In many ways, the lives of people in Europe have never been more intertwined: freedom of movement has made it simpler for people to relocate or work across borders, projects like Erasmus foster cultural and linguistic exchange, and the EU has connected politics across member states like never before.
But, as a new research project has revealed, the dream of a truly interconnected Europe has one very practical barrier: many of the rail connections between different countries are not fit for service.
“We are supposed to live in a borderless Europe, but when it comes to rail transport, borders still exist,” said Jon Worth, an activist and blogger who founded the Cross Border Rail project to highlight the issues in European rail transport.
His message to the European Commission? “The EU’s transport policy is failing.”
Worth first noticed the problems with cross-border rail transport when travelling around Europe for his job as a communications consultant.
While services varied across different EU states, the one constant was that, regardless of the location or the countries involved, travelling across borders by train was often far more difficult and inconvenient than it needed to be.
This observation became the seed of an ambitious new project: to travel across every internal border within the EU, and European Free Trade Area (EFTA), via train. In doing so, he wanted to paint a picture of the scale of the problem across Europe.
“You have to first know the problem exists and then you have to practically start to unpick that problem to work out what you’re going to do about it,” he told The Local. “I didn’t really think of this as the purpose of my project at the beginning, but I’m basically bottling up practical experience from the ground and taking it to policy makers and saying, this is what we need you to fix.”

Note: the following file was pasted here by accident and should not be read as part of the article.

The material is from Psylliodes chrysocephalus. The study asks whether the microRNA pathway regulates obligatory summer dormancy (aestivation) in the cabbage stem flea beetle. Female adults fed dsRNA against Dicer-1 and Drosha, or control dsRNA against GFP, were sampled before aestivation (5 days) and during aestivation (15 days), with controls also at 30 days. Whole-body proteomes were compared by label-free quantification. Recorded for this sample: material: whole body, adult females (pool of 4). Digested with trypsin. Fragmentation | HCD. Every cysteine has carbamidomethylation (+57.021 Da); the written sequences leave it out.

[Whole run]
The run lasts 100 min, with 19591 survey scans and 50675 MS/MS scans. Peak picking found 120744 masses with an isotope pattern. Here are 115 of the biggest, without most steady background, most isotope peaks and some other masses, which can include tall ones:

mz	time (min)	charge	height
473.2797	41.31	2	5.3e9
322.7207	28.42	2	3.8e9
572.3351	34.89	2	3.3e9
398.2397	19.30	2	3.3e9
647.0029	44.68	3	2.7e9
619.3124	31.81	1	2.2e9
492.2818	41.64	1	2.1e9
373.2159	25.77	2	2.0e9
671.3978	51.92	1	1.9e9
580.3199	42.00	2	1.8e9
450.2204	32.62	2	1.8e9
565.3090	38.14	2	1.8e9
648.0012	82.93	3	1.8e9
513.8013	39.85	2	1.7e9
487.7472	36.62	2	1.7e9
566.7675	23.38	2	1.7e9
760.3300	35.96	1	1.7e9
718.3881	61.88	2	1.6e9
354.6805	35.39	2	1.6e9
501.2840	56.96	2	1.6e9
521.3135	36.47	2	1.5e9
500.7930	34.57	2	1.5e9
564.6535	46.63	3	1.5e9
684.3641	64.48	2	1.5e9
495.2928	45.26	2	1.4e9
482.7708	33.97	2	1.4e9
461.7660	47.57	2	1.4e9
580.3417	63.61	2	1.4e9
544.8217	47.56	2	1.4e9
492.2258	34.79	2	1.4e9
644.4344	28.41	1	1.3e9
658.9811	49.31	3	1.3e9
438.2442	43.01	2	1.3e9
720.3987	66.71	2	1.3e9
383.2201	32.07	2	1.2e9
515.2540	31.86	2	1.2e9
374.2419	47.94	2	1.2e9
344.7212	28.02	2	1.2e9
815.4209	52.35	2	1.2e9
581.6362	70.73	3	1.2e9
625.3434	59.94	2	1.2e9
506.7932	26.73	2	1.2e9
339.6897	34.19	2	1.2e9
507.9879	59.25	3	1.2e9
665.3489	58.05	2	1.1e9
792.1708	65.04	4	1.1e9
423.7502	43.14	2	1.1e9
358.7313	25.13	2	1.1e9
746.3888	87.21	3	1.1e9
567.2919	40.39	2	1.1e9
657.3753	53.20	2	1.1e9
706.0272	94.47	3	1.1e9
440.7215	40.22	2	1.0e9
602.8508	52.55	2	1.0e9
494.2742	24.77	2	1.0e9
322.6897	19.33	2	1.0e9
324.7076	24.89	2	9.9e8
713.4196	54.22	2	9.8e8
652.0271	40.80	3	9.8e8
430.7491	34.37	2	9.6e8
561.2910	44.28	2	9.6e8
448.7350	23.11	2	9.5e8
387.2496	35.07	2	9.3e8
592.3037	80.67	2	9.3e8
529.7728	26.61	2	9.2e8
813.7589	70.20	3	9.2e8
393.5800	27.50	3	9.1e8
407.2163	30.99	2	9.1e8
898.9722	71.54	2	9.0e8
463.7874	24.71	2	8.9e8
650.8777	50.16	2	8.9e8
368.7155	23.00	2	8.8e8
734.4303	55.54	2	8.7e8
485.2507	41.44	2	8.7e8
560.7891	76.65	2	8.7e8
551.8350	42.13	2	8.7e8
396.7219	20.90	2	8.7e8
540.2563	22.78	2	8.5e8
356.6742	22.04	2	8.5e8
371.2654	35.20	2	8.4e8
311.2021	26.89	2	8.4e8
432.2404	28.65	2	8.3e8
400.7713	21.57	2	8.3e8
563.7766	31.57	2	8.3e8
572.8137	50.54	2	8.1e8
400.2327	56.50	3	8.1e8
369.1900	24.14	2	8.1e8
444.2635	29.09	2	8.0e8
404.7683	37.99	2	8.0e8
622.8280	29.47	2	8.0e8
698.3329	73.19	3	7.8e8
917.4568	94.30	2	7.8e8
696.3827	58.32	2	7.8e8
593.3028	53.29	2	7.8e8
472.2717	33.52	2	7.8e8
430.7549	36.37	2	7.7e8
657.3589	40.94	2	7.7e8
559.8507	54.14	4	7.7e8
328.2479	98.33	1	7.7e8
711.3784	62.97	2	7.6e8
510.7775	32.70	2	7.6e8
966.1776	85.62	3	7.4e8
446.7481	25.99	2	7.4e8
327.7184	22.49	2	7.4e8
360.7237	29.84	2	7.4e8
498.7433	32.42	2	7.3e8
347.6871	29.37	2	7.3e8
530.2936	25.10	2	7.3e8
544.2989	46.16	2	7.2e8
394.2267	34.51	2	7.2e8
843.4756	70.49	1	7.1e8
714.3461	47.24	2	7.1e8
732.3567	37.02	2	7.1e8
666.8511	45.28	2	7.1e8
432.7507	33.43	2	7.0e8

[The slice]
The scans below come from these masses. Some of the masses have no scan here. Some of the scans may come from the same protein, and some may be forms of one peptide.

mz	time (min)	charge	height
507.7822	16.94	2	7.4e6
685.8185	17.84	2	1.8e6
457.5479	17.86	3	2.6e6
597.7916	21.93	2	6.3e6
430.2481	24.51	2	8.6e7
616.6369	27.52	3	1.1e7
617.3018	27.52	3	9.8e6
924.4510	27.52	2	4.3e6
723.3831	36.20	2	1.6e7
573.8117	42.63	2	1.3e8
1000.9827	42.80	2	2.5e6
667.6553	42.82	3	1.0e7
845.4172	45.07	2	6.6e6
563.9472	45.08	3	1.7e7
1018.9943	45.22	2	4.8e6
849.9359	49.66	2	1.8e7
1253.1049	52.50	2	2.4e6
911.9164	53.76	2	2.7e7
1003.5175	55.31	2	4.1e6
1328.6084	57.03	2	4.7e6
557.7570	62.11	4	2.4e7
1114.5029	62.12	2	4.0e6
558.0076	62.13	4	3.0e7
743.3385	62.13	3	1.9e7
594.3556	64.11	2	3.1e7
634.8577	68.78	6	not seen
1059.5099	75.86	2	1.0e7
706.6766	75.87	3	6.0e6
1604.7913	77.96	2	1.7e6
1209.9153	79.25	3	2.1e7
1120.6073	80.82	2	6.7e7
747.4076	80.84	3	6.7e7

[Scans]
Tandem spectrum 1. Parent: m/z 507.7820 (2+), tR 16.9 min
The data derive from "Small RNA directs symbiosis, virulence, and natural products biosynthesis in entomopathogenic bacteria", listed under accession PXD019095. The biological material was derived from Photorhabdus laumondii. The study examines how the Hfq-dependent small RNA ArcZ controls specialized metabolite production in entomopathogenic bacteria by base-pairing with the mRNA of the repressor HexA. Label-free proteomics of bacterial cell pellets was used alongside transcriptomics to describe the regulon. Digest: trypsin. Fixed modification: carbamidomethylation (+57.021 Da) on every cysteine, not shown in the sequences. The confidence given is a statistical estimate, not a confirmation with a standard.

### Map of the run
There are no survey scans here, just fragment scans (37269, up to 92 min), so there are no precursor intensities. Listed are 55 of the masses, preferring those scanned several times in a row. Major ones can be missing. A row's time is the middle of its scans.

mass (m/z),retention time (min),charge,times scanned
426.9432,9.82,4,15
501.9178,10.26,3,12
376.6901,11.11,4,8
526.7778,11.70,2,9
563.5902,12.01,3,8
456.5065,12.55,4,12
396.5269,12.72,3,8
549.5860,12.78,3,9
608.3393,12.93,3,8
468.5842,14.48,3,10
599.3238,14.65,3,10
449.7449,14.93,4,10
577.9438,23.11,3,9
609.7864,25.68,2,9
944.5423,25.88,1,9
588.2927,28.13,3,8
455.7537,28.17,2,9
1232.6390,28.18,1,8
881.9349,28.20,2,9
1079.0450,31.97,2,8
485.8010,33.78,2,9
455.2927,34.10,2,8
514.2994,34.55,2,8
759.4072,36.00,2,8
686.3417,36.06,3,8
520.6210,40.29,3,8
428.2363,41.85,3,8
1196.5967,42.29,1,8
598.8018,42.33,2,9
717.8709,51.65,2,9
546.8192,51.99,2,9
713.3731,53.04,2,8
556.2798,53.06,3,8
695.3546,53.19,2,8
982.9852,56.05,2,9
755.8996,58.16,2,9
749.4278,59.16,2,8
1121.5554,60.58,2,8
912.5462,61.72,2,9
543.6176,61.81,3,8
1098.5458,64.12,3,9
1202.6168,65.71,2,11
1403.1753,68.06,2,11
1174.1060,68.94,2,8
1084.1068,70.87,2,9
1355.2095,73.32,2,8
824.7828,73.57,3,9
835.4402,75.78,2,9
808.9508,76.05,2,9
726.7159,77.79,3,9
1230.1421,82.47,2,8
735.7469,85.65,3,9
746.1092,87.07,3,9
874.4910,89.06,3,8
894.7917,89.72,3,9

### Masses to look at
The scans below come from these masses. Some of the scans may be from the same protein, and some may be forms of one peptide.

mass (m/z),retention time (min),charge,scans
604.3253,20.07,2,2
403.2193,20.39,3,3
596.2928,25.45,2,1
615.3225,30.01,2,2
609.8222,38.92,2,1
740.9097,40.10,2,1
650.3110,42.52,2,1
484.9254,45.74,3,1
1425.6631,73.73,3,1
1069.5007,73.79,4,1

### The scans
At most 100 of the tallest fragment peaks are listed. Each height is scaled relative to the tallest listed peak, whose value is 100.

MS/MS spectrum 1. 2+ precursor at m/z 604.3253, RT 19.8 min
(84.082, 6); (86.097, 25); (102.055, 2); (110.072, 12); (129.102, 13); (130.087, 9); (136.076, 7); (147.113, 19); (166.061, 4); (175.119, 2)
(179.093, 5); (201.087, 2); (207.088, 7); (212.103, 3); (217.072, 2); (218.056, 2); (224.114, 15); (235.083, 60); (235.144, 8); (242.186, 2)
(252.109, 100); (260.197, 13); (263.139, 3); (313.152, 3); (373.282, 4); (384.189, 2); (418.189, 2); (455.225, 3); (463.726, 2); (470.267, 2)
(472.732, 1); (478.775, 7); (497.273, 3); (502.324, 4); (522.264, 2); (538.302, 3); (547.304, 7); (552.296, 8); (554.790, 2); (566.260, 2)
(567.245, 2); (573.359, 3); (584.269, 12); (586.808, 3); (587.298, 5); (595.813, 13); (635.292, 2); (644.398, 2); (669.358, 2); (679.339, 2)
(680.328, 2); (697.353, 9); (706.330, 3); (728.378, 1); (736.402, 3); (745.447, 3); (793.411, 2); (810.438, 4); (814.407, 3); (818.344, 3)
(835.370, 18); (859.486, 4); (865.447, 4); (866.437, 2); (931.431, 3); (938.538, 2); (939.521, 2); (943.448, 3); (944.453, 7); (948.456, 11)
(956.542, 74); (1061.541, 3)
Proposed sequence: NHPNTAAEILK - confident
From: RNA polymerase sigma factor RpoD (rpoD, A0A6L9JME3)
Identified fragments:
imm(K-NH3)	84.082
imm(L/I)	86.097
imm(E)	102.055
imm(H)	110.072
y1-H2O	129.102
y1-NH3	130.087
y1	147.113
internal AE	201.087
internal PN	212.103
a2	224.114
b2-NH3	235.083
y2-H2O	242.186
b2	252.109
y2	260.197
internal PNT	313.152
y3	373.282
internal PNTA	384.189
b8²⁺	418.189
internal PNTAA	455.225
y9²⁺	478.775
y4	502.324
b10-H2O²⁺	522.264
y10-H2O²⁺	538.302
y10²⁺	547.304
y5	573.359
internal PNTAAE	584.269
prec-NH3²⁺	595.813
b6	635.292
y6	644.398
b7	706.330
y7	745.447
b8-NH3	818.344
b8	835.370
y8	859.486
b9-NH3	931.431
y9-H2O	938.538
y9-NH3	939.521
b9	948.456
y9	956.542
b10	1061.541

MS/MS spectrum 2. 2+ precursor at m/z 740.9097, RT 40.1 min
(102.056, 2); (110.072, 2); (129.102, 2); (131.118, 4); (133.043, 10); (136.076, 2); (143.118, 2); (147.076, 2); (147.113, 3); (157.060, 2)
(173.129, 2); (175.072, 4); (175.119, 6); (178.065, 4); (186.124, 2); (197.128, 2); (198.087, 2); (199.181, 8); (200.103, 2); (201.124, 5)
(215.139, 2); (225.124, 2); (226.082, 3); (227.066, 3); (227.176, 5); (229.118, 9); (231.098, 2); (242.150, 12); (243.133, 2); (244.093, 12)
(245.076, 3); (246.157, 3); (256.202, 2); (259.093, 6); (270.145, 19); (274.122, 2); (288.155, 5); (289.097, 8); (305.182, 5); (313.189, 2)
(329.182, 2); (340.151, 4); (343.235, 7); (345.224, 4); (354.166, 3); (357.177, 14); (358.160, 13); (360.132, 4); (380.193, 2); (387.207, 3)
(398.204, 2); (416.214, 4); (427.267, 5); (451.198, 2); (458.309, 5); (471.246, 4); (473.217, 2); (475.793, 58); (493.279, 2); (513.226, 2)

A 30,000km rail journey
From coastal routes in Italy to the mountains of central Sweden, the journey involved travelling more than 30,000km by rail, taking 186 different trains and travelling 900km by bike and 1,500km by ferry, taxi and bus when gaps in railway services appeared.
By experiencing the routes first-hand, Worth realised that cross-border services suffered from four key problems: repair work was needed on key areas of the track, some regions had infrastructure but no passenger transport, schedules were disjointed between countries and ticketing bugs were making it difficult for people to find and book services.
Worth noticed, for example, that passengers travelling from Germany to Strasbourg often had to shell out more than double the actual ticket price due to a bug in Deutsch Bahn’s tariff system.
While a Berlin to Kehl Sparpreis ticket normally costs €61.90 and a regional connection between Kehl and Strasbourg is just €4.30, people booking the entire journey will be hit with a bill of €147.80 for a full-price ticket.
To do: List Strasbourg as a station in the Baden-Württemberg tariff system to allow DB Sparpreis tickets to be booked cheaply from 🇩🇪 to Strasbourg (avoid needing to know the Kehl ticket split trick) pic.twitter.com/Hxdnu0uWXa
— Jon Worth (@jonworth) August 30, 2022
“This is especially absurd as Strasbourg is the seat of the European Parliament,” Worth explained.
In other places, including several routes between France and Spain, the services were good but there was simply no information on them available on many booking platforms.
That’s because the Spanish operators Euskotren and Rodalies de Catalunya don’t upload timetables to UIC Merits, the timetable system used by travel planners like DB Reiseauskunft and ÖBB Scotty. The result is that only travellers with a good local knowledge of rail services would even know that the trains were running.
“This type of data gap can be found anywhere in the EU,” Worth explained.
In some cases, a small amount of investment appeared to be the answer.
Like in the small town of Seifhennersdorf in Saxony, Germany, which has been left without its single rail service towards the Czech Republic due to a level crossing that needs to be repaired.
Or in the French town of Valenciennes – ironically enough, the location of the EU Railways Agency – where there is no direct route to Mons in Belgium due to 2km of missing track, and the one remaining route requires a long detour with irregular train services.